Top 10 science stories of 2017

In 2017, did you catch the solar eclipse, the first video footage of ruby sea dragons and the news about the first asteroid from outside our solar system? Here’s a look back at some of the most popular science stories of the past year on CBC News.

Bird trapped in ancient amber, oldest evidence of life on Earth among last year's discoveries

A ruby sea dragon Phyllopteryx dewysea that washed up on the Point Culver cliffs in Western Australia. (Zoe Della Vedova)

In 2017, did you catch the solar eclipse, the first video footage of ruby sea dragons and the news about the first asteroid from outside our solar system? Here's a look back at some of the most popular science stories of the past year on CBC News.

Ruby sea dragon

In January, scientists spotted an animal they had never seen before in the wild – a ruby sea dragon. Using a remote underwater camera, they shot some footage of two of the rare seahorse-like marine fish swimming off the coast of southern Australia. Previously, the animal had only ever been known from four dead specimens collected since 1919, and was only recognized as a new species in 2015.

7 Earth-like planets orbiting nearby star

In February, NASA announced the discovery of what looks like the best place so far where life as we know it may exist outside our solar system. Seven Earth-sized planets, all of which could contain water, were found orbiting a small star 39 light-years away called TRAPPIST-1.

Scientists are hoping to use the Hubble Space Telescope and the James Webb Space Telescope, set to launch in 2019, to search the planets' atmospheres for methane, carbon dioxide, oxygen or ozone, which could indicate whether these are truly habitable planets.

The TRAPPIST-1 star has seven Earth-size planets orbiting it. This artist's concept appeared on the cover of the journal Nature on February 23, 2017, announcing new results about the system. Any of these planets could have liquid water on them. (NASA/JPL-Caltech)

First North Americans?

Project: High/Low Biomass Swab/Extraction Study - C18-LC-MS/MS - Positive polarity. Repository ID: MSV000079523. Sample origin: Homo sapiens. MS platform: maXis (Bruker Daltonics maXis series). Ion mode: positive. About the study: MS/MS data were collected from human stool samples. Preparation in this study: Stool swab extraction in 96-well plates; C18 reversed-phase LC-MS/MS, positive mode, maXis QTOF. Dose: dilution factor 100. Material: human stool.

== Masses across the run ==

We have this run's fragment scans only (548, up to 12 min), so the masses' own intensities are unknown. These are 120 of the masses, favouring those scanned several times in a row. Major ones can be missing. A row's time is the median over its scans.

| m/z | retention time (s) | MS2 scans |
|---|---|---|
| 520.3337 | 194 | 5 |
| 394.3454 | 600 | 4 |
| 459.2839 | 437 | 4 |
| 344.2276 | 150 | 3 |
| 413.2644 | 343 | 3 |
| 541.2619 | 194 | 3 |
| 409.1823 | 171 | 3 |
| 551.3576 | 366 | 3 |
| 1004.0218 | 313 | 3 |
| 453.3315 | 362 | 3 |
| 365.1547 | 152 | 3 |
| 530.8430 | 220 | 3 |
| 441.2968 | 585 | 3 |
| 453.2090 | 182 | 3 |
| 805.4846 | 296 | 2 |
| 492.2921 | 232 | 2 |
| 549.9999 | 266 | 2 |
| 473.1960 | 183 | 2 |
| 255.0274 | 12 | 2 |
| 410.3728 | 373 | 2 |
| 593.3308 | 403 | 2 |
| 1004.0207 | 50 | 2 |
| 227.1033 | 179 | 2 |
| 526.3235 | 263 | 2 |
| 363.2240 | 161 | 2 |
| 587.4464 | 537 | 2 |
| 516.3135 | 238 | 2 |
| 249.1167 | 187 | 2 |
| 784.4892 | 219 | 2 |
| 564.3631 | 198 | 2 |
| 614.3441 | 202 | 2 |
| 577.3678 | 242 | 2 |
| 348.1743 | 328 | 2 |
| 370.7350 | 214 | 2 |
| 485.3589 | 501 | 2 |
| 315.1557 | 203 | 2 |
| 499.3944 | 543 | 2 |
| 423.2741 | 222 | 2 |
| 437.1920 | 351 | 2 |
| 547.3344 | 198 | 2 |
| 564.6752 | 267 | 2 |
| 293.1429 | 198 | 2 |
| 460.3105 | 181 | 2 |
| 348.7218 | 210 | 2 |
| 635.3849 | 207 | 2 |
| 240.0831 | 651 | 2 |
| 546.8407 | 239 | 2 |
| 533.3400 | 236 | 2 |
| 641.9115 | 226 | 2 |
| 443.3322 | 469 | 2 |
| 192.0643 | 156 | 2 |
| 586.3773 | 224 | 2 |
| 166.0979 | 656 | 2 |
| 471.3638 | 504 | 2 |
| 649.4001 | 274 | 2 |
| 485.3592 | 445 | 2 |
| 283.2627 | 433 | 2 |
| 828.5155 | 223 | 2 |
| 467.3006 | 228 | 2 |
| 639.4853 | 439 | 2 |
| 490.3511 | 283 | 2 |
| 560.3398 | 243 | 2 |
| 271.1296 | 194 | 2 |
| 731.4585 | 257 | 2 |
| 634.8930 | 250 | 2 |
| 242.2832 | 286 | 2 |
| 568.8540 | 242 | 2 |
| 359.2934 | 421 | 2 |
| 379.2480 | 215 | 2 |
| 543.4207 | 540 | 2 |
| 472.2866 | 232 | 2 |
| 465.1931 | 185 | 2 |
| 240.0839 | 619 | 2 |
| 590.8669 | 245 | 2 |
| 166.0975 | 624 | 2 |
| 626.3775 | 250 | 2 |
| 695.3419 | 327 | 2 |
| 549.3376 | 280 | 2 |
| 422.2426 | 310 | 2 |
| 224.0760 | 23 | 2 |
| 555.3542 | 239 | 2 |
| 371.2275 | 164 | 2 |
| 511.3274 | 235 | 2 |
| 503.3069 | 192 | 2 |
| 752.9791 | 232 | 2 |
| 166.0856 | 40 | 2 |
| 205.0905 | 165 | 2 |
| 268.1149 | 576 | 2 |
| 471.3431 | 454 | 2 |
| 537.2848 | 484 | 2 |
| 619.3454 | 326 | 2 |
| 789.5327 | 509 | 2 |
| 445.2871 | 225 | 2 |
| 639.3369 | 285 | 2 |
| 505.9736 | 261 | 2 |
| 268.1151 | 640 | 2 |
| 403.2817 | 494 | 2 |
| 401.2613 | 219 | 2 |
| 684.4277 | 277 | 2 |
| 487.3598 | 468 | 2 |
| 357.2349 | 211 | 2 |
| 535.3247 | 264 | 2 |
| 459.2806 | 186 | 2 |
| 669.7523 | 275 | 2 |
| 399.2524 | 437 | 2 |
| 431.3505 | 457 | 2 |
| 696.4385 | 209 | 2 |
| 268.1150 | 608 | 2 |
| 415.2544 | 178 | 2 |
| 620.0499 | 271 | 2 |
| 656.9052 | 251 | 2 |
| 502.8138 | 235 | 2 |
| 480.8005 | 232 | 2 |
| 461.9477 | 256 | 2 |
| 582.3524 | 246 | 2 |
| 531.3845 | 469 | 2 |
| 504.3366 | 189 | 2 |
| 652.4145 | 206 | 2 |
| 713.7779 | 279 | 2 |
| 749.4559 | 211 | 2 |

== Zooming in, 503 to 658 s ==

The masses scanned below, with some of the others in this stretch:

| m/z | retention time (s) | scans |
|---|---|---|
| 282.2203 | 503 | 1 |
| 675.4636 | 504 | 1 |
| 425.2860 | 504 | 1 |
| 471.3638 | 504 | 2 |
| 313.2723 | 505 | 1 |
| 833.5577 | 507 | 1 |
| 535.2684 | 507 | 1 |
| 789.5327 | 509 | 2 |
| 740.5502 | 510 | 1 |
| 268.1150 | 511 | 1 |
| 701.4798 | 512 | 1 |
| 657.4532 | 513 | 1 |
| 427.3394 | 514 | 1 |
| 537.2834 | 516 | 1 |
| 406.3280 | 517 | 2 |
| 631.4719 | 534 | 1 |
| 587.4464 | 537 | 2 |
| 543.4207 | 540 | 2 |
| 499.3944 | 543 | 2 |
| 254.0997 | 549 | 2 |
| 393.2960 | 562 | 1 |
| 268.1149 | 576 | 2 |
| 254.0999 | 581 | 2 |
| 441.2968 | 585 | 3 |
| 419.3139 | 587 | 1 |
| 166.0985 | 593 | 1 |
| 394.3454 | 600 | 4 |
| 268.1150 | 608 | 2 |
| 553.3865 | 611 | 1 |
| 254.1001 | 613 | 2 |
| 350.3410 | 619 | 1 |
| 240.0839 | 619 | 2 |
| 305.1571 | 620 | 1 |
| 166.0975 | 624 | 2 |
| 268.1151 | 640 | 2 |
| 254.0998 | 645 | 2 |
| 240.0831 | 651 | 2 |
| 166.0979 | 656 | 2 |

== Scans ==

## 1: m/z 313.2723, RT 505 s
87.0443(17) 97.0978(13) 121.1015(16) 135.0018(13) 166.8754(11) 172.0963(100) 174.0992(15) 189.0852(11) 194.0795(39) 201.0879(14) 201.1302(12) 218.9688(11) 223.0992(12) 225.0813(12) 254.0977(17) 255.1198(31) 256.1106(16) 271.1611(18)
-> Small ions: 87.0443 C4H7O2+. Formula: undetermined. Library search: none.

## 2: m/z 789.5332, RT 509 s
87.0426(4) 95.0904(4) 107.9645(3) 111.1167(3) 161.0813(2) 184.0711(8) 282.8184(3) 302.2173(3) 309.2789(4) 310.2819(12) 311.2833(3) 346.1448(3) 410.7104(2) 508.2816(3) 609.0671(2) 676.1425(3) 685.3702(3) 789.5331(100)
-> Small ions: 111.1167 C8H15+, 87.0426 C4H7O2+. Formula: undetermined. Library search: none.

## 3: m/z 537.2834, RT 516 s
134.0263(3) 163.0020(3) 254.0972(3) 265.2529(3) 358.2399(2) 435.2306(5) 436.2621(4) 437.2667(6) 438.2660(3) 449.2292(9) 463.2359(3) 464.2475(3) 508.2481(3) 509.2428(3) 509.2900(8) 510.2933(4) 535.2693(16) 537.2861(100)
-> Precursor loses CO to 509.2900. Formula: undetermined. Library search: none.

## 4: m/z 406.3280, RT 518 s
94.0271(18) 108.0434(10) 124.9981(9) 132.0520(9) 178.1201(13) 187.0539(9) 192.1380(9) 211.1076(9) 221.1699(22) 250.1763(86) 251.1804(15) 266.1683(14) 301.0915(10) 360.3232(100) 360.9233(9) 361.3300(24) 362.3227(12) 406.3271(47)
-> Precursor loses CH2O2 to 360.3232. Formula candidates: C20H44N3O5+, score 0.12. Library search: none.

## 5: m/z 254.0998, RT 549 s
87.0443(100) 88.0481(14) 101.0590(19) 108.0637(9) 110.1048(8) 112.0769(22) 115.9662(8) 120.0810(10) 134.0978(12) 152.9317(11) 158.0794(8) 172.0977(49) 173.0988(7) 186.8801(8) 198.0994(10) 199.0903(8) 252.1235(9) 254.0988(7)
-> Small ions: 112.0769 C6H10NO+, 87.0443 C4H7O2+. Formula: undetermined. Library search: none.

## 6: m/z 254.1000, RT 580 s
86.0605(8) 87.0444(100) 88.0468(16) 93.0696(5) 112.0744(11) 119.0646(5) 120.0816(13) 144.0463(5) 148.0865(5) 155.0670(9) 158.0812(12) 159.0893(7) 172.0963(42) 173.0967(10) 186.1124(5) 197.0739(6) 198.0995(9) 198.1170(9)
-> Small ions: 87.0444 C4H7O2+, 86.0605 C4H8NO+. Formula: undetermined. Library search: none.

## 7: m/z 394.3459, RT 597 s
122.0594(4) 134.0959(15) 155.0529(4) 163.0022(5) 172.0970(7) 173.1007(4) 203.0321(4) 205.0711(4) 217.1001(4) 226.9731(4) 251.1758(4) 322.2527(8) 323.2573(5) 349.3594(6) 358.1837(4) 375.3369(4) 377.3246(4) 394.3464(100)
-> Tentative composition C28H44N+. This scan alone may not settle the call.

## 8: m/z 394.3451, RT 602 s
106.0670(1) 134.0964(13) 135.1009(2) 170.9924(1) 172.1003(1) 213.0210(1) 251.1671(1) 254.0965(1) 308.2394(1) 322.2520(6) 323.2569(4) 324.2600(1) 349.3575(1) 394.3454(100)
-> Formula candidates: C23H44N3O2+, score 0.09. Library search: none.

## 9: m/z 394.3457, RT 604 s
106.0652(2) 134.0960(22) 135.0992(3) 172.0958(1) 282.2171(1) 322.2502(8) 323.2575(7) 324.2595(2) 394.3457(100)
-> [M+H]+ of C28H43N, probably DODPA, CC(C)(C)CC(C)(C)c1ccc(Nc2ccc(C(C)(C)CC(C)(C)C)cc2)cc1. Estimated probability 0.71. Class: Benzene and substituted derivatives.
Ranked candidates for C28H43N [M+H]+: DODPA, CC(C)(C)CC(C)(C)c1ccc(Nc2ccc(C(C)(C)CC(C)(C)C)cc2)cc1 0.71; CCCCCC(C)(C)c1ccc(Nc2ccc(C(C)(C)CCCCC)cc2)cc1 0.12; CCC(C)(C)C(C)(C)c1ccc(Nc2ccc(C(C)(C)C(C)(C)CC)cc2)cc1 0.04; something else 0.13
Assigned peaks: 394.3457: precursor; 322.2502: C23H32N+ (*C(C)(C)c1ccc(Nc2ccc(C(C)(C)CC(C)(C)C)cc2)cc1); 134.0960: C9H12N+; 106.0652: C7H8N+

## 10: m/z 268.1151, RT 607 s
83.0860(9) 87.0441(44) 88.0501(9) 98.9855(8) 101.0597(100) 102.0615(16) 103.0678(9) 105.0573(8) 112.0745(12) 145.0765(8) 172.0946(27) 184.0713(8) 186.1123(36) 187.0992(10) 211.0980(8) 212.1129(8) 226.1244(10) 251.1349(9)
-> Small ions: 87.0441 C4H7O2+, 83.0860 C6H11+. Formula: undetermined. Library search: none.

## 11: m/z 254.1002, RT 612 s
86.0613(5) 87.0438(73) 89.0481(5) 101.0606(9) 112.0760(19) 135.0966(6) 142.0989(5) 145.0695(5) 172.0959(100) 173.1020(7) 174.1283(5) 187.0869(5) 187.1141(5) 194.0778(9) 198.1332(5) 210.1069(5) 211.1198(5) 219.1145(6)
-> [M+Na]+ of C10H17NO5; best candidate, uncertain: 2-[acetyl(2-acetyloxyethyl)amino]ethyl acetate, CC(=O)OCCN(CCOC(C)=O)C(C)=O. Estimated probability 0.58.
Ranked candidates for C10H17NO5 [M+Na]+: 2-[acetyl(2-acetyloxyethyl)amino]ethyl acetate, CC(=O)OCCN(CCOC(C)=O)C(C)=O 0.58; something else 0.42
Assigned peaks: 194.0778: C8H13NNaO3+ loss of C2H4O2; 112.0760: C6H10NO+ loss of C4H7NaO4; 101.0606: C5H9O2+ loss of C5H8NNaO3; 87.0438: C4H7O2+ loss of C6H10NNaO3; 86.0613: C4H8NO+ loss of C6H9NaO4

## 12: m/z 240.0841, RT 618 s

In April, scientists said they had found evidence that humans were in North America more than 100,000 years earlier than previously believed. Stone tools and mastodon bones found in California in 1992 were analyzed using uranium dating and found to have been from 130,000 years ago.

The discovery was controversial, as there had been consensus among paleontologists and anthropologists that humans came to North America about 15,000 years ago.

Unbroken mastodon ribs and vertebrae, including one vertebra with a large well-preserved neural spine. (San Diego Natural History Museum)

Ancient baby bird in amber

In June, scientists announced they had found the remains of a prehistoric baby bird preserved in a 99-million-year-old piece of amber in Myanmar, complete with scales, feathers and claws. It even has insects and mites trapped with it.

Canadian scientists say the bird from the Age of Dinosaurs met its untimely end and ended up encased in amber when it was just days or weeks old.

A close-up of a claw of a baby bird trapped in amber from the Cretaceous Period was discovered in Myanmar. (Ming Bai)

Total solar eclipse

On Aug. 21, a total solar eclipse was visible in the continental U.S. for the first time in 99 years. The "Great American Eclipse" also drew many Canadians south of the border to observe the rare astronomical spectacle.

Many of those who remained in Canada were still treated to a partial solar eclipse.

If you missed the solar eclipse, saw only the partial eclipse and want to experience totality, or saw it and want to relive it, you can check it out here. And you can also start prepping for the next total solar eclipse, which will be visible in some parts of Canada in 2024.

A boy poses for a photograph and looks up to the sun wearing protective goggles in Berlin prior to the start of the total solar eclipse on Aug. 21, 2017. (Michael Sohn/Associated Press)